6 essential elements of edge computing security

Edge computing is fast becoming a new cybersecurity “front line” as users overlook security in their rush to get data and services deployed. Do you have a plan for patrolling the edge?

wireless mobile network - internet of things edge [IoT] - edge computing

In 2017, a thermometer in a fish tank at a casino hotel lobby was hacked, enabling attackers to penetrate the casino’s network and transport its “high roller” database to the cloud.

In May, 2018, a denial of service attackknocked out a corporate website for four days. The attack was orchestrated through a network of internet of things (IoT) devices that included routers, security cameras and digital video recorders.

Both of these incidents illustrate why edge security is a growing concern for IT, which inevitably gets charged with controlling corporate security. This job gets tougher as more compute moves out to the edge in the form of IoT devices, robotics and other localized systems and networks used in remote facilities and user areas.  In this new edge computing environment, there are many IT policy and security issues that must be addressed.

Start your edge security strategy here with a look at the greatest areas of vulnerability and how corporate IT can cope with them.

1. Assets, assets everywhere

“If you're responsible for asset management, you need to account for your IT assets across the company, whether these assets come in through IT or end user areas,” says Mike Raggo, CSO at 802Secure, which specializes in IoT security. “If you don't do this, you're going to have holes in your IT that hackers can penetrate."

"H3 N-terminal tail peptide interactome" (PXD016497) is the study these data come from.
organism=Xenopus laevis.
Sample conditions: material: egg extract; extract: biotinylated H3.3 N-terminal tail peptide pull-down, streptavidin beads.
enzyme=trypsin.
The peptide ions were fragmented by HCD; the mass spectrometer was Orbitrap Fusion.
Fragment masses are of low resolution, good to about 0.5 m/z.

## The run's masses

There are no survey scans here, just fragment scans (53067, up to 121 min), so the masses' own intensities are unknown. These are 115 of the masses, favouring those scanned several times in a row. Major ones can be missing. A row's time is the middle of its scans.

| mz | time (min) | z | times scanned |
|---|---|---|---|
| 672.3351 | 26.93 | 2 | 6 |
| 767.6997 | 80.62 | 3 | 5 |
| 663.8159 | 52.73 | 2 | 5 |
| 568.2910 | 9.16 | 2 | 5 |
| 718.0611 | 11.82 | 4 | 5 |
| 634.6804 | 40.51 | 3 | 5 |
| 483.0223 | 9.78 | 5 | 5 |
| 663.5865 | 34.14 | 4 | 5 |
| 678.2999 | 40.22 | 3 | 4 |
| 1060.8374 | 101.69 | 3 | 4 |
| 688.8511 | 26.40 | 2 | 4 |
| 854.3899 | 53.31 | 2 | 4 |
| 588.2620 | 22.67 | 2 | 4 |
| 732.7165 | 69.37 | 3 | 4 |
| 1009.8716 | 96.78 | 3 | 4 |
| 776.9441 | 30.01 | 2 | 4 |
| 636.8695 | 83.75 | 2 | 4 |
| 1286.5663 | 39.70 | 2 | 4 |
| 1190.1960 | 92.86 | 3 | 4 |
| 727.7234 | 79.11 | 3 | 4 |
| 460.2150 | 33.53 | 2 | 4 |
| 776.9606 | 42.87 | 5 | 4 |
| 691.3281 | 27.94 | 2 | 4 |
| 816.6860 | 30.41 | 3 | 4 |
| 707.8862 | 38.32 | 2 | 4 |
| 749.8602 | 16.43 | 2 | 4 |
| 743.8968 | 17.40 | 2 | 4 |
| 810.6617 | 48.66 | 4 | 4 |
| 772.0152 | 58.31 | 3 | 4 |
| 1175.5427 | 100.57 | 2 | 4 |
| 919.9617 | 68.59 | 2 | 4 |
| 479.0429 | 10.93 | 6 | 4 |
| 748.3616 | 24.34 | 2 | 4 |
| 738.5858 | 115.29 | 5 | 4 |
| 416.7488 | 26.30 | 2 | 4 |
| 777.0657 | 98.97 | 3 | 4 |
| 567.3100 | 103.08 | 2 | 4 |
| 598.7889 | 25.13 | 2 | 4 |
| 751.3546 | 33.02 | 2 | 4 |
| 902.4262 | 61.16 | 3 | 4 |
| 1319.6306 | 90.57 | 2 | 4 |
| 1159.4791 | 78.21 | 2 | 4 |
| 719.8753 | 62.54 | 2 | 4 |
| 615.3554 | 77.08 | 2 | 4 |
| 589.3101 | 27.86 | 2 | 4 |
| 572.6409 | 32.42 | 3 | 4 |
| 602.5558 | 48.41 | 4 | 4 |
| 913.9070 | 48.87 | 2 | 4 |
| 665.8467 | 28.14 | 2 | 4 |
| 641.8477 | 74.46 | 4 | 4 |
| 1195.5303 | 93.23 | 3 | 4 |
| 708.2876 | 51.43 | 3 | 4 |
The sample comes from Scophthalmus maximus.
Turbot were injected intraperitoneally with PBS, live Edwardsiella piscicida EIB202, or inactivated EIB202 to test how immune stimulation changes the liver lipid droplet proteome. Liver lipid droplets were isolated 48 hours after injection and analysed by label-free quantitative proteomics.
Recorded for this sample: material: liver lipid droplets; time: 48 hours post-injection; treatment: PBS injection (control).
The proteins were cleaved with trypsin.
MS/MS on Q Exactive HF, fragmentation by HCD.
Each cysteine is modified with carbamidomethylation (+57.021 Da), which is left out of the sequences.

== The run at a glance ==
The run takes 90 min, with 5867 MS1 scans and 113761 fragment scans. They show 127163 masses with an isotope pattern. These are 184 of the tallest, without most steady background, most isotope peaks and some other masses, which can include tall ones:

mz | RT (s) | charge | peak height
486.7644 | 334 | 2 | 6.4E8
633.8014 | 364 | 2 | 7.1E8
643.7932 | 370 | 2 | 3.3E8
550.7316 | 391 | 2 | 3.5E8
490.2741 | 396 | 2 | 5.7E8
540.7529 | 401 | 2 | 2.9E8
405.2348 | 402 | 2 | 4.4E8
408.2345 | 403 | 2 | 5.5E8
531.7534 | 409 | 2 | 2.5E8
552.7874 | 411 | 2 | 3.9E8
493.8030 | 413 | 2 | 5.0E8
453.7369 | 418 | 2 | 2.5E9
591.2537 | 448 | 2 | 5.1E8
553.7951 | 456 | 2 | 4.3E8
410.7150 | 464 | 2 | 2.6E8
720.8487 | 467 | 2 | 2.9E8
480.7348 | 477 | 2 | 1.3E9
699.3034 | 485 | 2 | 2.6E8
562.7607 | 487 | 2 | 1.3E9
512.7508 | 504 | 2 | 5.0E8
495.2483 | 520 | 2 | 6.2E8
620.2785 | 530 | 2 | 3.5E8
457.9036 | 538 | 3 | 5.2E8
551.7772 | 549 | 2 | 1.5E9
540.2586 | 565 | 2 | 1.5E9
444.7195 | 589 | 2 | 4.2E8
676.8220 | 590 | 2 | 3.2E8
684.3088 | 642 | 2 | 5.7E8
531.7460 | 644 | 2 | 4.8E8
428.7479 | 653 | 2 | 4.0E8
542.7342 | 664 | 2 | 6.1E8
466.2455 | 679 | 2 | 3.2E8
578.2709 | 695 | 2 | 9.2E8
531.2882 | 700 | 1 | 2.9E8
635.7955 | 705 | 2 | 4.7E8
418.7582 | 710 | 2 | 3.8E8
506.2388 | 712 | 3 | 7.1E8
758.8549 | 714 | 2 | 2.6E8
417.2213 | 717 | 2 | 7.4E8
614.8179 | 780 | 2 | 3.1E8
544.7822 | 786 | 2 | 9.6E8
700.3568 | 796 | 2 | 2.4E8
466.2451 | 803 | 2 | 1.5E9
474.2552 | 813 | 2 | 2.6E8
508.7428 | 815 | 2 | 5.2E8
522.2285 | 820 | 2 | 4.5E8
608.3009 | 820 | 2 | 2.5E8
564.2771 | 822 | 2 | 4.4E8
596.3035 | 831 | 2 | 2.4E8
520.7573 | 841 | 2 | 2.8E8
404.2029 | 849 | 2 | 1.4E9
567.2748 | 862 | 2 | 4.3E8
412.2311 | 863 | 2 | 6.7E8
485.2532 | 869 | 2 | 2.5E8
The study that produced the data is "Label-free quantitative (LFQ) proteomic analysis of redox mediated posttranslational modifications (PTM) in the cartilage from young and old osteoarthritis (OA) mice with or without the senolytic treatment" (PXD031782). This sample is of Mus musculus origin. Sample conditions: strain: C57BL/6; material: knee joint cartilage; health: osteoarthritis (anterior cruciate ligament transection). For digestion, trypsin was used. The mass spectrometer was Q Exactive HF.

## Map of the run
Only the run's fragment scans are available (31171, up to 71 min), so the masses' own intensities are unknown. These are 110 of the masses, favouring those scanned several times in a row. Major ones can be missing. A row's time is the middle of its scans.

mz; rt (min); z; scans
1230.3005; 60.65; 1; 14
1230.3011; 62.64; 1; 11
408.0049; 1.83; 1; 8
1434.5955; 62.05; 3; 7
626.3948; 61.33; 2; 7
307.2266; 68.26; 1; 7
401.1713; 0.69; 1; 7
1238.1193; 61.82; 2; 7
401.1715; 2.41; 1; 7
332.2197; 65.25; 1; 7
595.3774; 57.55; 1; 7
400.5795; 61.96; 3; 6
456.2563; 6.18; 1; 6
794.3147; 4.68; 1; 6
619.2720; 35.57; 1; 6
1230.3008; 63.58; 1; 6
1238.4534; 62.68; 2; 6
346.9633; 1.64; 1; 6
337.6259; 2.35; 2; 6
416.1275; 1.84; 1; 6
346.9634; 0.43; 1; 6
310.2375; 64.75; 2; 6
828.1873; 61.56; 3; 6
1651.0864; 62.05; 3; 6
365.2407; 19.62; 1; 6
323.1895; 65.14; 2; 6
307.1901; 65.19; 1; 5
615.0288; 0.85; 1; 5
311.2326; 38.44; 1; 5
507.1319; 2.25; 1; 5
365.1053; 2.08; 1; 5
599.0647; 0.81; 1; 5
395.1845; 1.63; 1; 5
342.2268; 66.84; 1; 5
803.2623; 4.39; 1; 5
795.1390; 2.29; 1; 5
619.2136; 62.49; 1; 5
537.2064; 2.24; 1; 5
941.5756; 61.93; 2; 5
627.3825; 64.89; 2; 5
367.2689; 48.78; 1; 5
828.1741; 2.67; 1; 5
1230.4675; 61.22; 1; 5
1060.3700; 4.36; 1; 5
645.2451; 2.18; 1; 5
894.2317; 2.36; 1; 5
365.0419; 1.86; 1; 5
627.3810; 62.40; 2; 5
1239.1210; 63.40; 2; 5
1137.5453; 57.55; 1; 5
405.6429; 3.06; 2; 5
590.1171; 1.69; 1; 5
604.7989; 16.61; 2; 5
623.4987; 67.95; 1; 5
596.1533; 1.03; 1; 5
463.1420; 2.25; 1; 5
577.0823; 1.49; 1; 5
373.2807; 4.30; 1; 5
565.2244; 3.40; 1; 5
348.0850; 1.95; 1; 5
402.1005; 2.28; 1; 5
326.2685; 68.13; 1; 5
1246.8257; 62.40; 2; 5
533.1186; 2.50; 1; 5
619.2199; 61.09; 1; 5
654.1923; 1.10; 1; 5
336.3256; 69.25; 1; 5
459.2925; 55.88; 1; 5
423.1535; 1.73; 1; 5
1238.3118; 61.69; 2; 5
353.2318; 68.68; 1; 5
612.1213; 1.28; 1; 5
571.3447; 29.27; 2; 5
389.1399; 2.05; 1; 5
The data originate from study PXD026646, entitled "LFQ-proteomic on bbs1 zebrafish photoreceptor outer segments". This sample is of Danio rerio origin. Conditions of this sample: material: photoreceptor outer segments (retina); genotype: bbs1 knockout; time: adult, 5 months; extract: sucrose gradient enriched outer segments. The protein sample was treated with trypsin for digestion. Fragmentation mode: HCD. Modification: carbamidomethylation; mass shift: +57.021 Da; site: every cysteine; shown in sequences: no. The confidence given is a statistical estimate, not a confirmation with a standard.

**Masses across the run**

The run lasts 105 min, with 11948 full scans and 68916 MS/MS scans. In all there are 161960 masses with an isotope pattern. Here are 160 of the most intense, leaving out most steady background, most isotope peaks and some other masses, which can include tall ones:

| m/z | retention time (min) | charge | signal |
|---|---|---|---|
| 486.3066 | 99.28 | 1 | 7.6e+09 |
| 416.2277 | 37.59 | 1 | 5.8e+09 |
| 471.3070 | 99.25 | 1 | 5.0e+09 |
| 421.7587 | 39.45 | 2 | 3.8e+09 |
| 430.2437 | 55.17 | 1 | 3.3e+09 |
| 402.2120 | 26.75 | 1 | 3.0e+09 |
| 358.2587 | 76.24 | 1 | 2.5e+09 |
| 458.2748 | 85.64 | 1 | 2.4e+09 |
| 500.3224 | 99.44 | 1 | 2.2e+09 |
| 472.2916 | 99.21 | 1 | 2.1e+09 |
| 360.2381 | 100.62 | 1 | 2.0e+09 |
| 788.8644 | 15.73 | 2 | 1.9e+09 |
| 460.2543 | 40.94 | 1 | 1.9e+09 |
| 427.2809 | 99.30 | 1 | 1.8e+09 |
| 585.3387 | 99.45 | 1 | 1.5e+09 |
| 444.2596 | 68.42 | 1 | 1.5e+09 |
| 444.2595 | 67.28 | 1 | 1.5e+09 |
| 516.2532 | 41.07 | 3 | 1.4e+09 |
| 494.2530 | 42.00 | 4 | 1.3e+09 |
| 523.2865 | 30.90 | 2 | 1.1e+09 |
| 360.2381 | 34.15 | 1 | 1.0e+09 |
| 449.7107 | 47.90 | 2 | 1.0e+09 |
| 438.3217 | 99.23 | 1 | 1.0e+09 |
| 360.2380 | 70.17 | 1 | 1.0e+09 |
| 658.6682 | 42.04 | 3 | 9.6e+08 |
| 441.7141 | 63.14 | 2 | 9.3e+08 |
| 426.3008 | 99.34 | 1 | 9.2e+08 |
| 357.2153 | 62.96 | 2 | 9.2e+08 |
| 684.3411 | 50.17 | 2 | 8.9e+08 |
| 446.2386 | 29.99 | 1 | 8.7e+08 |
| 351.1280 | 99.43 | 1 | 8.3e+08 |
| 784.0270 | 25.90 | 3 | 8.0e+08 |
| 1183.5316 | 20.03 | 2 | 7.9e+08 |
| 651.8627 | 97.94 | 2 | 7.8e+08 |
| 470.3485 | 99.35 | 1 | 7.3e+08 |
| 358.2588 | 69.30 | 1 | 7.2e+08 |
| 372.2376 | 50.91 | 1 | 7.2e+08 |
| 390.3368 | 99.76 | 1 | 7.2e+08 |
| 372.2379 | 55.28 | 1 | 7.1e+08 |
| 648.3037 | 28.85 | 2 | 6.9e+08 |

The risk is growing as more non-IT personnel are deploying and managing networks on the edge. This creates an "island effect," where a central security organization like IT no longer has visibility into every device and network that is being deployed.

"In one case, an IT department for a hospitality company wasn’t even aware that the company had installed 400 new smart ovens, yet if this network of ovens were hit by a denial of service attack, how much money would you lose from the steaks you couldn’t grill or the customers you disappointed?” asks Raggo.

Scott Smith, chief revenue officer at Cloudapp, which provides secured cloud-based screen recording to devices, observed, “One reason edge computing is expanding is that there is a shift from IT to the end business when it comes to edge computing deployments. New generation employees are just looking for ways to get the job done at the edge, so they tend to disregard IT and also the need to secure the systems and IoT they deploy.”

Because of this, 90 percent of CIOs worldwide are now occasionally bypassed by business users in IT purchasing decisions and 31 percent are bypassed routinely. Consequently, knowing what tech you have “out there” becomes a real problem.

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